Abstract: Background & Aims Idiosyncratic drug-induced liver injury (DILI) is among the most common causes of acute liver failure in the United States, accounting for approximately 13% of cases. A prospective study was begun in 2003 to recruit patients with suspected DILI and create a repository of biological samples for analysis. This report summarizes the causes, clinical features, and outcomes from the first 300 patients enrolled. Methods Patients with suspected DILI were enrolled based on predefined criteria and followed up for at least 6 months. Patients with acetaminophen liver injury were excluded. Results DILI was caused by a single prescription medication in 73% of the cases, by dietary supplements in 9%, and by multiple agents in 18%. More than 100 different agents were associated with DILI; antimicrobials (45.5%) and central nervous system agents (15%) were the most common. Causality was considered to be definite in 32%, highly likely in 41%, probable in 14%, possible in 10%, and unlikely in 3%. Acute hepatitis C virus (HCV) infection was the final diagnosis in 4 of 9 unlikely cases. Six months after enrollment, 14% of patients had persistent laboratory abnormalities and 8% had died; the cause of death was liver related in 44%. Conclusions DILI is caused by a wide array of medications, herbal supplements, and dietary supplements. Antibiotics are the single largest class of agents that cause DILI. Acute HCV infection should be excluded in patients with suspected DILI by HCV RNA testing. The overall 6-month mortality was 8%, but the majority of deaths were not liver related.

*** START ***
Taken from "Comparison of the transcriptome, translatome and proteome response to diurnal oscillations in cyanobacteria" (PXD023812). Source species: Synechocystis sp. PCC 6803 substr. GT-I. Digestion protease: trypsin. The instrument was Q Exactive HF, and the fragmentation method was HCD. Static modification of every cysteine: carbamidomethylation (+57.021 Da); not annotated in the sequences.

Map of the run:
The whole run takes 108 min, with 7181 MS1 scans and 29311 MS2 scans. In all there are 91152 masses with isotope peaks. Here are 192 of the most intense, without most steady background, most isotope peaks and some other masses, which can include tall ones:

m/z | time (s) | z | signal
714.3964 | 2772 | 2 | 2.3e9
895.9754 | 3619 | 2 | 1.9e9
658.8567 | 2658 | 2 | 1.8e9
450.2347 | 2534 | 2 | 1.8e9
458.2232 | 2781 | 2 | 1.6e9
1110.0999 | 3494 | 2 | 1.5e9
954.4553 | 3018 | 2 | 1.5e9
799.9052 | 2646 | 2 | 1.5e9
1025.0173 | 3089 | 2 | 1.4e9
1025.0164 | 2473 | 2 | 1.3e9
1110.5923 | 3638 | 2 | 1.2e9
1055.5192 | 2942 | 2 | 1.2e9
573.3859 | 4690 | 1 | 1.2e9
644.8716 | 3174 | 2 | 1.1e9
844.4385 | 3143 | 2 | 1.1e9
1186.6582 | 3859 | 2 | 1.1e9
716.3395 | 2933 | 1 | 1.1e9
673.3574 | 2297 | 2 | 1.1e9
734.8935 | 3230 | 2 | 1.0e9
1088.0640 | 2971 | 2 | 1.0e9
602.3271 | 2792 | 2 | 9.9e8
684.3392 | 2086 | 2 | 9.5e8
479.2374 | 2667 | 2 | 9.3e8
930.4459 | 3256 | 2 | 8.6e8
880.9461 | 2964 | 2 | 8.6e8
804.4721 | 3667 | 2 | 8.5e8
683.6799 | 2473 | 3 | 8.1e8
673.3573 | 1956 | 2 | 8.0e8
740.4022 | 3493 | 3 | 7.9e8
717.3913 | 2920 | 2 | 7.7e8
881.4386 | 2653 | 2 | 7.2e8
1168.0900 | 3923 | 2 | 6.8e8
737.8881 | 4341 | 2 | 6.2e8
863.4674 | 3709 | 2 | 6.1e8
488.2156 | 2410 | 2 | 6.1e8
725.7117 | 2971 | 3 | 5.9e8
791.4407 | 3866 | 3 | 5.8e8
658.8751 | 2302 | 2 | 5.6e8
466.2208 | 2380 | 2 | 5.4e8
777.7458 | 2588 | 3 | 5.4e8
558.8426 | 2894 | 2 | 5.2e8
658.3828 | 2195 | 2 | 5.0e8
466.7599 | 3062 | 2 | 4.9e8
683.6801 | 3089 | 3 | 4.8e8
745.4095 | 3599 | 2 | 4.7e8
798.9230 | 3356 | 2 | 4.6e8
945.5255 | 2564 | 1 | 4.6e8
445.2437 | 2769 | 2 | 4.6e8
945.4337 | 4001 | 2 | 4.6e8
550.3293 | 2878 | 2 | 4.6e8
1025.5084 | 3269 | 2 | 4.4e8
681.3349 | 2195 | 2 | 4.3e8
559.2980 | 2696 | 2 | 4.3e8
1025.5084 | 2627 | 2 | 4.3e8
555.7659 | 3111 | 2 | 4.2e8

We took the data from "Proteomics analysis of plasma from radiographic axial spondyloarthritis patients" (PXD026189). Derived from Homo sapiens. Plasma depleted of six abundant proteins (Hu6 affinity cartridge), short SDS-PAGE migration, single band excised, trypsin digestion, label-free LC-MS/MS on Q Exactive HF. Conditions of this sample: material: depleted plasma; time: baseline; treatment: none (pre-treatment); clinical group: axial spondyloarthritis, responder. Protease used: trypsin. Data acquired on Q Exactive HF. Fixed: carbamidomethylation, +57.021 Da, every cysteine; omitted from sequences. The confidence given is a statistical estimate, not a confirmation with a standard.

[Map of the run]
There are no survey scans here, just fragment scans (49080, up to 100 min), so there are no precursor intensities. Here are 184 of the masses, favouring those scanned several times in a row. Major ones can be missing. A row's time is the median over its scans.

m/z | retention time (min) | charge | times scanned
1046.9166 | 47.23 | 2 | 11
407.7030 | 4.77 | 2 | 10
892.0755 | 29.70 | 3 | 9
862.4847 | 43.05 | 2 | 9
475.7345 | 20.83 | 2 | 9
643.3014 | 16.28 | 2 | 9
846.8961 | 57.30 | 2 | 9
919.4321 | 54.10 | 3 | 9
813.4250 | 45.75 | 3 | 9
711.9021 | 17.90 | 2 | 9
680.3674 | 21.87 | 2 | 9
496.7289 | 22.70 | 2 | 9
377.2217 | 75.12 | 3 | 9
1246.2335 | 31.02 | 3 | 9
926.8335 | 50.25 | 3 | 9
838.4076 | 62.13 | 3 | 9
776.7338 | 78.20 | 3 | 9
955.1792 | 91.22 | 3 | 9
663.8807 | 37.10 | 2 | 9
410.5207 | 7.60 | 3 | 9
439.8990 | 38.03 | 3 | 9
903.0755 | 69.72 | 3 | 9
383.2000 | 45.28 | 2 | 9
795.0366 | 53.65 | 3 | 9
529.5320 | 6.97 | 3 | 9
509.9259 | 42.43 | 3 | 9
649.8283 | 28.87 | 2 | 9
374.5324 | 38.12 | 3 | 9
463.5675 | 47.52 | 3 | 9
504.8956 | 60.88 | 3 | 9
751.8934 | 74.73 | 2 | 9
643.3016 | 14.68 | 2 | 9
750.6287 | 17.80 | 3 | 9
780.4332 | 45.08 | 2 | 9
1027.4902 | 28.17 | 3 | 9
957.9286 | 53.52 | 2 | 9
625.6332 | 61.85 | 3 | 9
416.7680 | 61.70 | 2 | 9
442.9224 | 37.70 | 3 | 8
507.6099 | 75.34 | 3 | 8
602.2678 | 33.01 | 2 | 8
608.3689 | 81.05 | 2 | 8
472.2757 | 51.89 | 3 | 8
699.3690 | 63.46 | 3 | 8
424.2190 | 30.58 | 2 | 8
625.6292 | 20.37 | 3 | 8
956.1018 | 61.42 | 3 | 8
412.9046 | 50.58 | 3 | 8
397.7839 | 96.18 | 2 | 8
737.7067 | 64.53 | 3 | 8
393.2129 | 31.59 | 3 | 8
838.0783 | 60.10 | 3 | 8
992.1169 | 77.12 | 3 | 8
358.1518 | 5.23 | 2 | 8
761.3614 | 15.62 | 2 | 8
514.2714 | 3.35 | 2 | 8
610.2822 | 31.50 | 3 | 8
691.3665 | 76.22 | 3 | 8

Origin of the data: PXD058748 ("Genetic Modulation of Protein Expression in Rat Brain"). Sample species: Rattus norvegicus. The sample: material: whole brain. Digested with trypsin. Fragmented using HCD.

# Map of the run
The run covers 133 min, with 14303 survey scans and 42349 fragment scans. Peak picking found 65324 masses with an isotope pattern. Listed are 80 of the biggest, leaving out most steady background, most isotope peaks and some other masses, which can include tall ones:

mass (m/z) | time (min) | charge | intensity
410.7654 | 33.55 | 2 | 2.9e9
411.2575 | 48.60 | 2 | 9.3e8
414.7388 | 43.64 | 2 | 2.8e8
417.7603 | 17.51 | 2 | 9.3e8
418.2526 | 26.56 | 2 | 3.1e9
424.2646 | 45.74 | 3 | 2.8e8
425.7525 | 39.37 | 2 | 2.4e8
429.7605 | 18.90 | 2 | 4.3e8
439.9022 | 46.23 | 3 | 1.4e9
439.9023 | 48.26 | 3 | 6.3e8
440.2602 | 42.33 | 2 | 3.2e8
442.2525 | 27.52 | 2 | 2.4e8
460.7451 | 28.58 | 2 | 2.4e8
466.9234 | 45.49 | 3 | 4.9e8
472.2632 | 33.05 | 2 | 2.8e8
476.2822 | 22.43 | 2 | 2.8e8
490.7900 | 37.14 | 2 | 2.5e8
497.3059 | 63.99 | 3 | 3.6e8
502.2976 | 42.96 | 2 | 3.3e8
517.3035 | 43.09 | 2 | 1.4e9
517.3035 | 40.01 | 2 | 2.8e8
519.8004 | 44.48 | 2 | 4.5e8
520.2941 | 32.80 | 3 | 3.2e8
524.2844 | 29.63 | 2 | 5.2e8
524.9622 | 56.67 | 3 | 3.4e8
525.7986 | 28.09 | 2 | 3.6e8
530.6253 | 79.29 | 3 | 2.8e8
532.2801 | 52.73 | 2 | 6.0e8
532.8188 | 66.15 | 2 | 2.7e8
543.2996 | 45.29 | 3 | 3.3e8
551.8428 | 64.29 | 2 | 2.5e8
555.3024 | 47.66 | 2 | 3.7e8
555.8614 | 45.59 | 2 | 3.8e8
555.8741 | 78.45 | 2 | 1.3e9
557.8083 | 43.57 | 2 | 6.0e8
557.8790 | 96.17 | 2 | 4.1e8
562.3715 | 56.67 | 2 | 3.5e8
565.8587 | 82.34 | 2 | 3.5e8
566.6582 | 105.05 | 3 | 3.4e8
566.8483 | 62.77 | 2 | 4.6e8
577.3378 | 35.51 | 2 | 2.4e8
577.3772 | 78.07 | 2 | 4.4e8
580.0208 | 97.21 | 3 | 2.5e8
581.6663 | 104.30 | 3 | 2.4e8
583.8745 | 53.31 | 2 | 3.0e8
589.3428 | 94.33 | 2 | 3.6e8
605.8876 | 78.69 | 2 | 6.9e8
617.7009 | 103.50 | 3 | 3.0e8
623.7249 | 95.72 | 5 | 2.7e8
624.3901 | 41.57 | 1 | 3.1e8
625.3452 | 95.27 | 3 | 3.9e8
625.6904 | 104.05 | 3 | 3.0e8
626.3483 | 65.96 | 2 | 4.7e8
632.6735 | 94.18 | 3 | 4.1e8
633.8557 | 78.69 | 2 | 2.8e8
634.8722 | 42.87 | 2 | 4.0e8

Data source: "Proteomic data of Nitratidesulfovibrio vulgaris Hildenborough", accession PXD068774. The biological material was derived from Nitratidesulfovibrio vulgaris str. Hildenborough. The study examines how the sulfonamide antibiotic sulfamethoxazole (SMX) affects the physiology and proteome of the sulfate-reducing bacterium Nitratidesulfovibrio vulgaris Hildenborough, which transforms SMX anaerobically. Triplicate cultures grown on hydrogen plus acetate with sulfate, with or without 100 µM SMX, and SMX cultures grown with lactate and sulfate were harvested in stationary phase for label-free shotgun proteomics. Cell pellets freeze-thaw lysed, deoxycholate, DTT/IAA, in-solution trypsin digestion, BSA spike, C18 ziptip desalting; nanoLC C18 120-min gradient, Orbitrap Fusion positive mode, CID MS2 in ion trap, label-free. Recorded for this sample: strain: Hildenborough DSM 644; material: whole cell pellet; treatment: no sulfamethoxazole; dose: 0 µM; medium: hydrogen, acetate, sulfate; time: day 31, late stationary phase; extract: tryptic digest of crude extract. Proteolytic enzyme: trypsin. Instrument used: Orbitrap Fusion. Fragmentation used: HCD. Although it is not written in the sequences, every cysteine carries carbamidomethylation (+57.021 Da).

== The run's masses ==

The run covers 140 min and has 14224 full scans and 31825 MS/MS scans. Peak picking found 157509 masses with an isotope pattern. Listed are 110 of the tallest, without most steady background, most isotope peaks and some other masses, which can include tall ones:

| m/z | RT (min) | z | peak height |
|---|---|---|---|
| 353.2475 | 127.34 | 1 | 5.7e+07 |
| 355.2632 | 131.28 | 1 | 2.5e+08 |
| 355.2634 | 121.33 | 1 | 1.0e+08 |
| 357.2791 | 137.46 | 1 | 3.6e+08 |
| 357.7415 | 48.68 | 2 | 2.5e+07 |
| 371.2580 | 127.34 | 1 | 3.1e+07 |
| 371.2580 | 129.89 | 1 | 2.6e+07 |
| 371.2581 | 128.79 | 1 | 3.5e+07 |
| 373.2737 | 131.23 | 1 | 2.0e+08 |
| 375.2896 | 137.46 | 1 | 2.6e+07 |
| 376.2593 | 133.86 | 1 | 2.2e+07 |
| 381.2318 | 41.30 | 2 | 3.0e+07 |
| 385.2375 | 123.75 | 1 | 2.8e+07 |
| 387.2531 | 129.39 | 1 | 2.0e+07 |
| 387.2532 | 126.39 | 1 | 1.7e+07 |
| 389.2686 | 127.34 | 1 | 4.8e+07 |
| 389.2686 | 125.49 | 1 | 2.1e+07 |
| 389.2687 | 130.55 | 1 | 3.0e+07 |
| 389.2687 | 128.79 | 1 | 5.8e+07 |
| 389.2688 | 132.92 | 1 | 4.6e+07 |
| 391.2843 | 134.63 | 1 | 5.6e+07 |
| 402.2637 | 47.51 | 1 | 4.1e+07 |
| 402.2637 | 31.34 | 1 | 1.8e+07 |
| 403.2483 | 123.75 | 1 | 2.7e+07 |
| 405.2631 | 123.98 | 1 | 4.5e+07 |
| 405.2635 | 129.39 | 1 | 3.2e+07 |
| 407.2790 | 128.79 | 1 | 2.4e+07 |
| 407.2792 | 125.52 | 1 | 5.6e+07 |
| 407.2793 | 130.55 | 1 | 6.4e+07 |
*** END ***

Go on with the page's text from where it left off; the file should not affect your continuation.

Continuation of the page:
701 citations